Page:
I’ve been breaking trekking (hiking) poles since I started using them. Aluminum or carbon fiber, it doesn’t matter. The same with three-piece, two-piece, and one piece poles, and twist lock or flick-lock style poles. I used to break a pole every 6 months, on average, usually by catching the lowest section between two rocks. Forward momentum took care of the rest.
But I haven’t broken a trekking pole in nearly two years with one simple trick. I keep the snow baskets on my trekking poles year-round. Since I started doing this, I haven’t broken any trekking poles, which I think is kind of incredible. I don’t know if you’ll have the same results, but you might want to give it shot if you break a lot of poles.
Summer Trekking Pole Baskets and Snow Baskets
Trekking poles often come with two types of baskets: summer baskets and snow baskets. I say often because some manufacturers, like Black Diamond, don’t include snow baskets with some of their trekking poles anymore. The purpose of summer baskets is to prevent the tip from becoming wedged between two rocks, while the purpose of the snow basket is to provide flotation and stability when hiking on snow, so your tips don’t plunge down into it.
Both types of baskets screw onto the tips of your poles (if they have a threaded tip), although some manufacturers use a less secure bayonet-style mount. The baskets are usually interchangeable across trekking pole brands, as long as they’re threaded. This used to be the norm when most trekking pole makers had standardized on what was called the Leki Tip, but you can’t count on that anymore.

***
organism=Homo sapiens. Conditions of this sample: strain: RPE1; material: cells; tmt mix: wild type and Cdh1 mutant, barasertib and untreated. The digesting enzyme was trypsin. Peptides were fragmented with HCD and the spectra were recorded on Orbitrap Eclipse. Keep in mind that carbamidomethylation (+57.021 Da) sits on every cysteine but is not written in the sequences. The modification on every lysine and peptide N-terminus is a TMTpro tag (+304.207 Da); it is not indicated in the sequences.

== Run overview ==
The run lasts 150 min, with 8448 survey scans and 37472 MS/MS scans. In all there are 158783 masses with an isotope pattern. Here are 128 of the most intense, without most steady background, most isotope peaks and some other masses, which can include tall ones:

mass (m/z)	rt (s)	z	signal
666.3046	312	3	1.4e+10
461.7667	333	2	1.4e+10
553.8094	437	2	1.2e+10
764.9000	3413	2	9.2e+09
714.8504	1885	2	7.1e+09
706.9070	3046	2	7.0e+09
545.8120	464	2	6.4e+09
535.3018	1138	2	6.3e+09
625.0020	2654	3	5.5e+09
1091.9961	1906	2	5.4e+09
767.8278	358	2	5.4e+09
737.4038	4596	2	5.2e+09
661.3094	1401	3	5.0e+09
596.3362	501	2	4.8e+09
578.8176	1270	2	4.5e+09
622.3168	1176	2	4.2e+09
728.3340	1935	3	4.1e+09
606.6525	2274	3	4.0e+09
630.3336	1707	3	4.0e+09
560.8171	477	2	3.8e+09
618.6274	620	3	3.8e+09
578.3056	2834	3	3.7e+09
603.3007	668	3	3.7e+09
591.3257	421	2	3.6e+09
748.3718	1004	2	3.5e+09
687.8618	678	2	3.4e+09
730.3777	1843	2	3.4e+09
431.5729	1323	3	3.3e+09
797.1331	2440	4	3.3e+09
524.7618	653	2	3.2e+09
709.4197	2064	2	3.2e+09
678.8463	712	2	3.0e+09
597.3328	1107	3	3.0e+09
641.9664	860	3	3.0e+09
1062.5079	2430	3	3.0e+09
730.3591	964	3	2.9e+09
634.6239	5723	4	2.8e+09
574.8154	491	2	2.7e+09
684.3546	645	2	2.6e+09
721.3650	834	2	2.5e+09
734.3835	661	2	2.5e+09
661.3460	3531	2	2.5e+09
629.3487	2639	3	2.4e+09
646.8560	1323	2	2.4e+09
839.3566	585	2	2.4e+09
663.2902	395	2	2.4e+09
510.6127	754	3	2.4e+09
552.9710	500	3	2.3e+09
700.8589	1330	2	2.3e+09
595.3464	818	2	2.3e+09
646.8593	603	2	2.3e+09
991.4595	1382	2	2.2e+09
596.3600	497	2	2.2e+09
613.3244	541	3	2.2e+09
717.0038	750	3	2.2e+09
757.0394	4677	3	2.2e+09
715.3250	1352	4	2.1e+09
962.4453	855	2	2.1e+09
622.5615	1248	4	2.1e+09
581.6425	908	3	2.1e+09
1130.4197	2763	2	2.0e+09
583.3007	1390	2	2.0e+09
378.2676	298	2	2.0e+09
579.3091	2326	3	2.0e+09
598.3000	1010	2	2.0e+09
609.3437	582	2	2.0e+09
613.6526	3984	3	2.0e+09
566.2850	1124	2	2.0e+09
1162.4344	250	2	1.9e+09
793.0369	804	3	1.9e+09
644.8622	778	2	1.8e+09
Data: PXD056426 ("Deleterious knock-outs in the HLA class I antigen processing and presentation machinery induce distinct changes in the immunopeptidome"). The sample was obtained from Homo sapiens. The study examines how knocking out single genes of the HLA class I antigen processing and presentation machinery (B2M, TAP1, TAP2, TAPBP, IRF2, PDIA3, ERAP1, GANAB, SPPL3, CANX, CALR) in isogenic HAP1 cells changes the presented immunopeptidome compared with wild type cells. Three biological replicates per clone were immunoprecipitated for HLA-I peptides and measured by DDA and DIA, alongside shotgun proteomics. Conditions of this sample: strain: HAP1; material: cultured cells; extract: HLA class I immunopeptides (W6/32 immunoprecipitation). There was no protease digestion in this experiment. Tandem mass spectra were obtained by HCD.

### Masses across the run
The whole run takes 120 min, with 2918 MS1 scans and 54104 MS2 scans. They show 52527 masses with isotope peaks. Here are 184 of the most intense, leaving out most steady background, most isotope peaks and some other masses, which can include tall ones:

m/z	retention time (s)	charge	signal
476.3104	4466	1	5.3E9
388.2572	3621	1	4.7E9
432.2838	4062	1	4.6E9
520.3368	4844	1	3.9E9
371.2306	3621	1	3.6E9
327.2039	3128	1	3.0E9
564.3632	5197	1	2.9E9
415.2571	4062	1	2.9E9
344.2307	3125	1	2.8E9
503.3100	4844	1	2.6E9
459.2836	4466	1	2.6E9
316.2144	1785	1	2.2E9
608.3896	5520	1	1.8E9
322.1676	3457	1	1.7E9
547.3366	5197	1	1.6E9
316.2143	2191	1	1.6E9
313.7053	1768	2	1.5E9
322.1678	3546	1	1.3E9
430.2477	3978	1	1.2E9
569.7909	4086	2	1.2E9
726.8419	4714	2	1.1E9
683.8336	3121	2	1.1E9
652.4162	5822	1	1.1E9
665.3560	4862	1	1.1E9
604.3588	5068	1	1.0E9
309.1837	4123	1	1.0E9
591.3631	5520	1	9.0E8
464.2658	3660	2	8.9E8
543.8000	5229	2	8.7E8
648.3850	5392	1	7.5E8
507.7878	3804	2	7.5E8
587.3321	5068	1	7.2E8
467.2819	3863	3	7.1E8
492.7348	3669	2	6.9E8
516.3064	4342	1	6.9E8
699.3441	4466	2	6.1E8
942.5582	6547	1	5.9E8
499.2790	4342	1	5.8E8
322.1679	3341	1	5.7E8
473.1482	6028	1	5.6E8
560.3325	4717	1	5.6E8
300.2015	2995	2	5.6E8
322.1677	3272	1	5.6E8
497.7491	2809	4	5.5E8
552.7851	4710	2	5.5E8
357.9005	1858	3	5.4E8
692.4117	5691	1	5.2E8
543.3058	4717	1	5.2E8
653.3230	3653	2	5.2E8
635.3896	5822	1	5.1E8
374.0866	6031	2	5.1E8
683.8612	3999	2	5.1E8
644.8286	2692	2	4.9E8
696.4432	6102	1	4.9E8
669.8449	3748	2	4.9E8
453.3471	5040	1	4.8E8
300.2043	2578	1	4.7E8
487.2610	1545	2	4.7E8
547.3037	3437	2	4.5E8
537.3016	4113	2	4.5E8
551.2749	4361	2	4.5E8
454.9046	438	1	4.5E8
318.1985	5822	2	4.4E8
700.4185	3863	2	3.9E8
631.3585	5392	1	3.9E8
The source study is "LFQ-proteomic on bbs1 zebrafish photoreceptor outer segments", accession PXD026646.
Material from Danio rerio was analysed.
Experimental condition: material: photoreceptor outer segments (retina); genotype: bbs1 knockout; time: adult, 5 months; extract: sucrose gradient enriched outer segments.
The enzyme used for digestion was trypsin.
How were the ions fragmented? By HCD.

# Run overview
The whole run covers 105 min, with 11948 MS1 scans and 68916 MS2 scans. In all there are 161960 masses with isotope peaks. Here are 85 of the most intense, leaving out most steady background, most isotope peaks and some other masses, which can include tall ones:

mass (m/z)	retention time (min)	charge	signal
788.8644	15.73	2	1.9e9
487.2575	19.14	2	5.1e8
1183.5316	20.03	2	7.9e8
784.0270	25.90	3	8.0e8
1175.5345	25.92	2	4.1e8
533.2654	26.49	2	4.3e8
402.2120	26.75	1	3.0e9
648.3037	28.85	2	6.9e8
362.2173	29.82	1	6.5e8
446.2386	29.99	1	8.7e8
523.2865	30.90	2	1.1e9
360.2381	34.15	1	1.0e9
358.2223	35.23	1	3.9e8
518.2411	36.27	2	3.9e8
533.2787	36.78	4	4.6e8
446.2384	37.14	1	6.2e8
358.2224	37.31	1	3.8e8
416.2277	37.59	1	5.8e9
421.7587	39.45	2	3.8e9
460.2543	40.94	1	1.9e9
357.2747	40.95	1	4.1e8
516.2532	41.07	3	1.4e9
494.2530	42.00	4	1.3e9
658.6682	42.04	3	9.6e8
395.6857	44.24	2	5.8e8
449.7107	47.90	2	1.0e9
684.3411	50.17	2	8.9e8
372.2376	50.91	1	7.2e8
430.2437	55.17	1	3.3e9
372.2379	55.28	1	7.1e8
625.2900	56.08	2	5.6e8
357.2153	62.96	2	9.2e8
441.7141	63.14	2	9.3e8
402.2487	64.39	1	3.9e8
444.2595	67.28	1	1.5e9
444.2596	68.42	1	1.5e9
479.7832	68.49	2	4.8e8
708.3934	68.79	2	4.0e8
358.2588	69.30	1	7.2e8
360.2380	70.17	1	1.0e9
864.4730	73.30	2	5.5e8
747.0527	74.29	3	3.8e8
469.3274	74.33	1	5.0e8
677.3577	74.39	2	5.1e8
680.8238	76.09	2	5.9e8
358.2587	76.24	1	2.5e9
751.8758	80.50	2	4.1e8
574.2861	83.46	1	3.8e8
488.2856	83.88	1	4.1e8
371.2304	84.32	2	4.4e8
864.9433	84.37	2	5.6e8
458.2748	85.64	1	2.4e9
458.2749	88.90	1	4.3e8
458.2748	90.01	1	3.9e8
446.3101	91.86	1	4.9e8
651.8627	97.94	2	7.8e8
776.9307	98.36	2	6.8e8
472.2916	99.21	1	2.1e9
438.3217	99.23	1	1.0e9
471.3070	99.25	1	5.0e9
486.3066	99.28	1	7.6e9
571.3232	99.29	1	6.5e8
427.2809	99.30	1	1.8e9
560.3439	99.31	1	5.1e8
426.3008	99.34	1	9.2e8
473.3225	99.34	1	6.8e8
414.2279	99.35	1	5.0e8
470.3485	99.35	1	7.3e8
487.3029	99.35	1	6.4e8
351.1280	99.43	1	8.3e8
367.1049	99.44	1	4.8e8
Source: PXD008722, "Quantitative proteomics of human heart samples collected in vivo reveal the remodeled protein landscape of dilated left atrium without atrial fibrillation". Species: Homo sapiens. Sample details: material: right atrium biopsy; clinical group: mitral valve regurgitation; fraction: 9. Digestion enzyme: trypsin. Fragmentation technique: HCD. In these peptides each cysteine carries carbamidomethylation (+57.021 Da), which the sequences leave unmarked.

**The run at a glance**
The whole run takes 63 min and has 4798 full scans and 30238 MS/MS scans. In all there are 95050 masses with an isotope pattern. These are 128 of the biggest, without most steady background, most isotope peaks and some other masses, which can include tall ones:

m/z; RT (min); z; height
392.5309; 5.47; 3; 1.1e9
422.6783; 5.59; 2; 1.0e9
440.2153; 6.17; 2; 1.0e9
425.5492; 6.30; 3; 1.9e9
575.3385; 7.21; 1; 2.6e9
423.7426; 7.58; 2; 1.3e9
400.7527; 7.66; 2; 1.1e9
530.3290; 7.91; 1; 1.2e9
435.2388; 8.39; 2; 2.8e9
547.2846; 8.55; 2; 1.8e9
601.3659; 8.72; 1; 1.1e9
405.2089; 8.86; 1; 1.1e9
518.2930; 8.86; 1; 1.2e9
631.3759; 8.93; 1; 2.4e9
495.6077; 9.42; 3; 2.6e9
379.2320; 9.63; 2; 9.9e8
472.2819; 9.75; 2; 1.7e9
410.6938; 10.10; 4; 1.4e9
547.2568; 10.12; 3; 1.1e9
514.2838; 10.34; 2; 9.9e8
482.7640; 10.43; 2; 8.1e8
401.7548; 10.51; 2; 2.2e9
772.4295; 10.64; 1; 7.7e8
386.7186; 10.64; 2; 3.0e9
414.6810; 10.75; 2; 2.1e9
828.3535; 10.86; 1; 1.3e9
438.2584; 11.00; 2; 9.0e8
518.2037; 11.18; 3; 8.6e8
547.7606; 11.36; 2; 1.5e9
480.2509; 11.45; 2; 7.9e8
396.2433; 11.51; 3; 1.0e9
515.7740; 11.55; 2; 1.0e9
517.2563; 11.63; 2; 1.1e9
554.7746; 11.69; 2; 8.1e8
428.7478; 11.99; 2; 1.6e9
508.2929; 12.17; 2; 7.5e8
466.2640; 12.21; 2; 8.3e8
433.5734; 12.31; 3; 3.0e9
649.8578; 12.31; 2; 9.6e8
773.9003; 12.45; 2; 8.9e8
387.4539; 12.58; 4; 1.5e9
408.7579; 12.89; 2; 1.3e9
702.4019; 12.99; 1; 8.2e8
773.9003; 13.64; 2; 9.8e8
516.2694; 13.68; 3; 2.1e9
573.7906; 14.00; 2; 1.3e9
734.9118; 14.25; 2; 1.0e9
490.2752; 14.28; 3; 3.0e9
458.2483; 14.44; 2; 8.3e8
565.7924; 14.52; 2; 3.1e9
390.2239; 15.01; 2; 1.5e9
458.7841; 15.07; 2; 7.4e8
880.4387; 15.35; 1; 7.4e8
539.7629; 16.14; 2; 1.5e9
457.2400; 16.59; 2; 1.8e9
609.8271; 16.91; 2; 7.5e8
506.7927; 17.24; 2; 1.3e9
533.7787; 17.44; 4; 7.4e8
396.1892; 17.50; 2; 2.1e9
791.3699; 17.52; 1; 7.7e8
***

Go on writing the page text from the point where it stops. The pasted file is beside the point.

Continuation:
The problem with summer baskets is that they’re not large enough to prevent many trekking pole tip entrapments, particularly those that cause broken poles. But snow baskets are and will prevent many entrapments by spanning gaps between the rocks and roots that typically cause a pole to snap. Because of their width and size, they also telegraph more proprioceptive feedback back up the pole to your hand, which can alert you to changes in the terrain and footing.
If you a break a lot of trekking poles, try keeping your snow baskets on year round. Yes, you’ll look like a dork and people will tell you that they’re not needed in warm weather. But this little trick can save you some money on pole replacements and will amaze your friends. Try it.Editor's note: Help support this site by making your next gear purchase through one of the links above. Click a link, buy what you need, and the seller will contribute a portion of the purchase price to support SectionHiker's unsponsored gear reviews, articles, and hiking guides.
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